Work on a dedicated immigration detention centre at Dublin Airport is due to begin in September, with completion due by July 2018, the Department of Justice has said.
Ireland has faced international criticism after a Brazilian woman, Paloma Aparecida Silva-Carvalho, was stopped at Dublin Airport last week and detained at the Dóchas women’s centre in Mountjoy prison overnight.
There is currently no dedicated facility in Ireland for holding people the authorities decide should be deported, so they can be held in prison if appropriate transport is not accessible immediately.
Ms Carvalho was released from Mountjoy at about 10pm last Wednesday and given permission to stay in Ireland until August 2nd.
A Department of Justice spokesman said it did not comment on individual cases, but when asked about plans for the new detention centre he said contractors were expected on site at Dublin Airport in September to begin work on the facility.
“This involves the refurbishment and fit-out of an existing facility to provide a Garda station, office accommodation and detention facilities. The estimated duration of the work is 10 months,” he said.
However, more than a year ago, in July 2016, the then minister for justice Frances Fitzgerald told the Dáil the “modern detention facility” would be “completed as soon as possible within the next 12 months”.
She said plans for the facility had been drawn up and agreement reached with the Office of Public Works (OPW) and the Dublin Airport Authority (DAA) for the necessary redevelopment work to be carried out.
Asked to explain the delay, the Department of Justice spokesman said the planning, design and any necessary procurement elements were a matter for the OPW and An Garda Síochána, while both organisations, along with the DAA, referred The Irish Times to the department.
International bodies, including the United Nations and the European Committee on the Prevention of Torture (CPT), and Irish-based NGOs have repeatedly criticised Ireland for holding immigration detainees who are not criminals alongside remand and sentenced prisoners.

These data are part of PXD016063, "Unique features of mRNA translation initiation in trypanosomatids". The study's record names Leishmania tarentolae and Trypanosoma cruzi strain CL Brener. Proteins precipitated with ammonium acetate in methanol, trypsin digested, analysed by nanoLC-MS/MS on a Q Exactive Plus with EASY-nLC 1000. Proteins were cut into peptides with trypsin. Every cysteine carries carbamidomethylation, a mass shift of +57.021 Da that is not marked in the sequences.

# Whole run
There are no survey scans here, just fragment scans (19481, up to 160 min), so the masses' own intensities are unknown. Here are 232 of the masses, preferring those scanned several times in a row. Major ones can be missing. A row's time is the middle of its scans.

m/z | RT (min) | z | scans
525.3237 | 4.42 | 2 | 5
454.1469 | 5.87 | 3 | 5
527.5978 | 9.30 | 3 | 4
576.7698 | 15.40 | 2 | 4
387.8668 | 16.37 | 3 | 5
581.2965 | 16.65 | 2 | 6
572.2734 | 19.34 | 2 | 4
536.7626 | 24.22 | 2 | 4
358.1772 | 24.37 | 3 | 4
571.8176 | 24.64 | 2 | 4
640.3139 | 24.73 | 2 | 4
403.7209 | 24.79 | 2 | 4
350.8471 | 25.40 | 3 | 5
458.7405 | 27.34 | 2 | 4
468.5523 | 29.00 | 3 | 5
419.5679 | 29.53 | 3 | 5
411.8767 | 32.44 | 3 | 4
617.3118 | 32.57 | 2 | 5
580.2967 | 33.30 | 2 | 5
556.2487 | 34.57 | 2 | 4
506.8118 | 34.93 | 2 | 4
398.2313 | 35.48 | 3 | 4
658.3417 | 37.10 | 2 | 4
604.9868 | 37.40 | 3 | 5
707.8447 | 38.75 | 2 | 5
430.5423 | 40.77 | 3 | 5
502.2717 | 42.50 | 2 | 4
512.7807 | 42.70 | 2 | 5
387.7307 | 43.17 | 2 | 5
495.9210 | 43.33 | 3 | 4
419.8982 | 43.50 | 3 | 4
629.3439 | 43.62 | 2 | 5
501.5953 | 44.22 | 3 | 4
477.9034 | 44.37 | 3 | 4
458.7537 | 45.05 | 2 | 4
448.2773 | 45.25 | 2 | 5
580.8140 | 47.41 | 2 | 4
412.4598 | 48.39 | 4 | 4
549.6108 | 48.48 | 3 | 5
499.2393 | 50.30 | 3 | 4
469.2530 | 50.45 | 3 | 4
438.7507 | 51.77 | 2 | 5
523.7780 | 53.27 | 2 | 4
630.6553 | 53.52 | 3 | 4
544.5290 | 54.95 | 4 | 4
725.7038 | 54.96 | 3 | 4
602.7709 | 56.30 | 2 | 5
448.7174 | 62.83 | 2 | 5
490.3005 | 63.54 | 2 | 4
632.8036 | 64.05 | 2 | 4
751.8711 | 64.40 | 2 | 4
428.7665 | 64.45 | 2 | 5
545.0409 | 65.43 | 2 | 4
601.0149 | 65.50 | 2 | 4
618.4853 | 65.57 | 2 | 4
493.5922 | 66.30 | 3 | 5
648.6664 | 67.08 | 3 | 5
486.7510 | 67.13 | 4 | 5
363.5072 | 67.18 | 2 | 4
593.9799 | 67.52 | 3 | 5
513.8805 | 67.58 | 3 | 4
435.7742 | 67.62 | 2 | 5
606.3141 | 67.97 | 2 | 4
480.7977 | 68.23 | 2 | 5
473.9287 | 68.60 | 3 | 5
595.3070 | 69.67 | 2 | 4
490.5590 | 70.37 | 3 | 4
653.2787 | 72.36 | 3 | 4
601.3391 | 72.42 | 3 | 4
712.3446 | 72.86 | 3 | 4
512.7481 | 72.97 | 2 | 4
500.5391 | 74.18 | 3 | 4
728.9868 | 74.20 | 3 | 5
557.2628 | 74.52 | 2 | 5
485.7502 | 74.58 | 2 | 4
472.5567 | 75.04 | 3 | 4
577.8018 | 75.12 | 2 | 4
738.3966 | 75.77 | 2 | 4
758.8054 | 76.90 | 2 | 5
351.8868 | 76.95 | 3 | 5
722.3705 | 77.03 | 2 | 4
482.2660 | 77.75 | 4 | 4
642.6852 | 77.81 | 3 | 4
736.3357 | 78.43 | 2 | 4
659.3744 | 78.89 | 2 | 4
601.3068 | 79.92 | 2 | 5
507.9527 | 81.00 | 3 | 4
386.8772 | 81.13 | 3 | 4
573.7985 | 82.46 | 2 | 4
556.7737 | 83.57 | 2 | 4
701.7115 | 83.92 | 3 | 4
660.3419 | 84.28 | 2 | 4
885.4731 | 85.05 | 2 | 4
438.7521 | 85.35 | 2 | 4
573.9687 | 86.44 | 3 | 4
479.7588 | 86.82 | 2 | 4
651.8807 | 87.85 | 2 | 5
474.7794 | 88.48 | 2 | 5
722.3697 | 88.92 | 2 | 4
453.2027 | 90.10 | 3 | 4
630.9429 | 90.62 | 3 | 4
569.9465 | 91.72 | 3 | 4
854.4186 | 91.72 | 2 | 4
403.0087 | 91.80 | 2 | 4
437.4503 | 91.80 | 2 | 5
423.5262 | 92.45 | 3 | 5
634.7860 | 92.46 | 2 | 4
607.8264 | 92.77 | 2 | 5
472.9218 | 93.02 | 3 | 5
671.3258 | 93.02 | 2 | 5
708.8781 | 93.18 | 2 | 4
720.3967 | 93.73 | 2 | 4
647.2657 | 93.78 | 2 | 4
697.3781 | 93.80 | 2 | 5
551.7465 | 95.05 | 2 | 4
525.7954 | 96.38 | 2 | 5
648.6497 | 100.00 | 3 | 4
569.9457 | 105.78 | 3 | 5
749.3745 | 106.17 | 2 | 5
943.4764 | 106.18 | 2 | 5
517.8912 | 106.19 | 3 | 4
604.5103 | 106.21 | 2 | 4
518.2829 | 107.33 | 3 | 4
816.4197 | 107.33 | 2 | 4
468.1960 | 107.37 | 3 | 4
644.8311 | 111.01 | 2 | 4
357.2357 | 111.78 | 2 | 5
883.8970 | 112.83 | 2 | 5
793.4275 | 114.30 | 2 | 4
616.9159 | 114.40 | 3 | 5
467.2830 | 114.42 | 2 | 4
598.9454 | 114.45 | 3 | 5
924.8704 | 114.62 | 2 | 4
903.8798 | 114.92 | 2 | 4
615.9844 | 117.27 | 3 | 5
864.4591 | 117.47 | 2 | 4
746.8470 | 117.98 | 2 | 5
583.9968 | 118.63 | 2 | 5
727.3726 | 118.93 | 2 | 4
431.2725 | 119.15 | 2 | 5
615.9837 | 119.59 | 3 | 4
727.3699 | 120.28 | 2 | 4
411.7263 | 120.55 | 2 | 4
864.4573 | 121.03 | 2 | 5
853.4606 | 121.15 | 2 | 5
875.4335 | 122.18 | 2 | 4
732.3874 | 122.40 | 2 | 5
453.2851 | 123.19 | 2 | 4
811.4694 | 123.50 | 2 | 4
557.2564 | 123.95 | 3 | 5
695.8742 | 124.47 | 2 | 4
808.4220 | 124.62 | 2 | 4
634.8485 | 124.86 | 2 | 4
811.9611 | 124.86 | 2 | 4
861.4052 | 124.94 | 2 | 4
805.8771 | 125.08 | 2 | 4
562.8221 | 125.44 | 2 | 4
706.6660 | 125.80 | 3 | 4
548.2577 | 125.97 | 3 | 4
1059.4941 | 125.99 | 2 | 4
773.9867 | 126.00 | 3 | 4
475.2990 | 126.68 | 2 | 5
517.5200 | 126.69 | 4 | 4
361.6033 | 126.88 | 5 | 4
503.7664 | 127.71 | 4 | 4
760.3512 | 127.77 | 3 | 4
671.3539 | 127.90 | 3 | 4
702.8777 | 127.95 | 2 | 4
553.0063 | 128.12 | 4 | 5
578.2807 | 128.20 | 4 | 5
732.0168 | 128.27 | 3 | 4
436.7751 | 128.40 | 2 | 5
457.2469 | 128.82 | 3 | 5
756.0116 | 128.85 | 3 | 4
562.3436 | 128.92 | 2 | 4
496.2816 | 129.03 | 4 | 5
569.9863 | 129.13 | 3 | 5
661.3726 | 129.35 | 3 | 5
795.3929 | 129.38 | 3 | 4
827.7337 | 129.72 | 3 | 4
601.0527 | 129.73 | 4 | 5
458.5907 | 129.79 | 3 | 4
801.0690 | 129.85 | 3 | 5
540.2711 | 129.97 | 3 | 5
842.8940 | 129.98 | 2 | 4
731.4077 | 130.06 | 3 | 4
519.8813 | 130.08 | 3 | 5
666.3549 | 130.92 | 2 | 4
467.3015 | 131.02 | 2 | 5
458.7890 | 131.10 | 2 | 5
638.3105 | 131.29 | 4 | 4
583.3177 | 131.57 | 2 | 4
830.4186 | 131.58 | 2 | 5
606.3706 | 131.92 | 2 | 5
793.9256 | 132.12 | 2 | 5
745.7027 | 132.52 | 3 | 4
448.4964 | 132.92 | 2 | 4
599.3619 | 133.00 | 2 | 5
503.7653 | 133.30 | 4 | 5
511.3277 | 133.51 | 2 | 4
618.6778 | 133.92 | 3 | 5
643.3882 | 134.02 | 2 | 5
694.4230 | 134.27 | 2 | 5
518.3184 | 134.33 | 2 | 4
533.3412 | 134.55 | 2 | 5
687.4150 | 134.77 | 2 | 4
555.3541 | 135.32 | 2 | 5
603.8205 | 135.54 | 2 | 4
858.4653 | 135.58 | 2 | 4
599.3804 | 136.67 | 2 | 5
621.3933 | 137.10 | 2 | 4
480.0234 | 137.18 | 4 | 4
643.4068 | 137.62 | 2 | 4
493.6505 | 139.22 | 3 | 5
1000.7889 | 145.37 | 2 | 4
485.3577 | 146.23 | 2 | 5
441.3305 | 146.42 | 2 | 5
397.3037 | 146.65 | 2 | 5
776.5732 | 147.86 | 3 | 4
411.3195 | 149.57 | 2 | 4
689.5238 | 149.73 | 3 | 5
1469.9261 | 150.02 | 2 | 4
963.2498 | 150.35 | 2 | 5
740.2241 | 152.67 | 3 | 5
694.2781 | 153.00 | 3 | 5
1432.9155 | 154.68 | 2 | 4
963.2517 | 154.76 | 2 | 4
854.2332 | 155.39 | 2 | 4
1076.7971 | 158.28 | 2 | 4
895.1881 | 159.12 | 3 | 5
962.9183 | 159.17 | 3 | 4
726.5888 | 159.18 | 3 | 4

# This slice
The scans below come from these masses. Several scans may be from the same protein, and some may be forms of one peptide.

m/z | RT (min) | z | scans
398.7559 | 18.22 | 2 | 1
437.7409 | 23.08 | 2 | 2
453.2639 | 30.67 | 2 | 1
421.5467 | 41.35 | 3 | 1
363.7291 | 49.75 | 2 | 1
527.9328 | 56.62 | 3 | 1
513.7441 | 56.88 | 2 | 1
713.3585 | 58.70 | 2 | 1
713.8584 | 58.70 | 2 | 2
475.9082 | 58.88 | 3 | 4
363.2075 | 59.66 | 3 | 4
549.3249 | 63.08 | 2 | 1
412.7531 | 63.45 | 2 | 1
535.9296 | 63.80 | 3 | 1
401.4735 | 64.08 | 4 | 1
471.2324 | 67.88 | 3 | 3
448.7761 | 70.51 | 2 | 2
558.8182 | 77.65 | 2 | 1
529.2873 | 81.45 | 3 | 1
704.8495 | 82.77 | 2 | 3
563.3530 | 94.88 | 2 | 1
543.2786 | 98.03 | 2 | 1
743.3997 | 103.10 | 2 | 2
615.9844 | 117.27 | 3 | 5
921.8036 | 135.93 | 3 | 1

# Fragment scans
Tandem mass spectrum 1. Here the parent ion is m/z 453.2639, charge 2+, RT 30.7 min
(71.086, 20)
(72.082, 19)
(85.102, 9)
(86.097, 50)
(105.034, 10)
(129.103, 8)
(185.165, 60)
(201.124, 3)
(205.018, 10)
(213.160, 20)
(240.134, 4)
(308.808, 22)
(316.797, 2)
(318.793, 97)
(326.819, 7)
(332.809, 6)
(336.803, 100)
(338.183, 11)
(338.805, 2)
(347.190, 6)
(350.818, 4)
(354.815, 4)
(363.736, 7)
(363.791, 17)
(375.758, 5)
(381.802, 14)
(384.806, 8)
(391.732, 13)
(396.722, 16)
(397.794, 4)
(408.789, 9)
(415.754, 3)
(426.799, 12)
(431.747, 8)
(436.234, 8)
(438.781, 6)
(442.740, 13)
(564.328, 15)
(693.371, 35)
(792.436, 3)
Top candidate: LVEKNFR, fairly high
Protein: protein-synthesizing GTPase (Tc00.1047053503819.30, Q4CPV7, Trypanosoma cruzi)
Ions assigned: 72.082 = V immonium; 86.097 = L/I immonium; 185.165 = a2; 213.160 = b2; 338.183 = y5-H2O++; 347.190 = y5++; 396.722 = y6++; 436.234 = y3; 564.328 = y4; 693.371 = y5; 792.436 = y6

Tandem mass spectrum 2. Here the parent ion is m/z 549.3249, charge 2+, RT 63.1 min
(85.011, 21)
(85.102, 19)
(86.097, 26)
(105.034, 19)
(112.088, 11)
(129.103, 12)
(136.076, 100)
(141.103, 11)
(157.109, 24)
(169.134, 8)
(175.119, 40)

In September 2015, the Government told the CPT plans were being progressed for the provision of the Dublin Airport facility, “which is expected to be in place in 2016”.
Asked if the initial refusal to allow Ms Carvalho to enter Ireland would be placed on her record and if she would leave Ireland with a “clean” passport, the department spokesman said individual cases were not commented upon.
The news comes as Brazil’s foreign ministry said it had reiterated its call for Irish authorities to hold its citizens denied entry into the State in an “adequate location” while they awaited return to their point of departure.
In a statement to The Irish Times, Brazil’s foreign ministry said that following Ms Carvalho’s detention, the country’s embassy in Dublin had met local immigration officials and “it was reiterated the Brazilian government’s discontent with the sending of those denied entrance to common prisons”.
The statement said the foreign ministry has been monitoring the non-admission of Brazilian citizens at Irish airports and called for those denied entry “be returned as quickly as possible to the airport of origin, or, in cases where this is not immediately possible, that the Brazilian citizens await leaving Ireland in an adequate location”.
As the numbers of Brazilians denied entry into Ireland had increased in recent years the Brazilian embassy in Dublin had sought “explanations and clarifications” over such cases but could not say how many there were in total as Irish authorities were not obliged to notify the embassy when such incidents occurred, the statement said.
The number of Brazilians being denied entry into the State has increased in recent years along with the growing number of Brazilian nationals living in Ireland.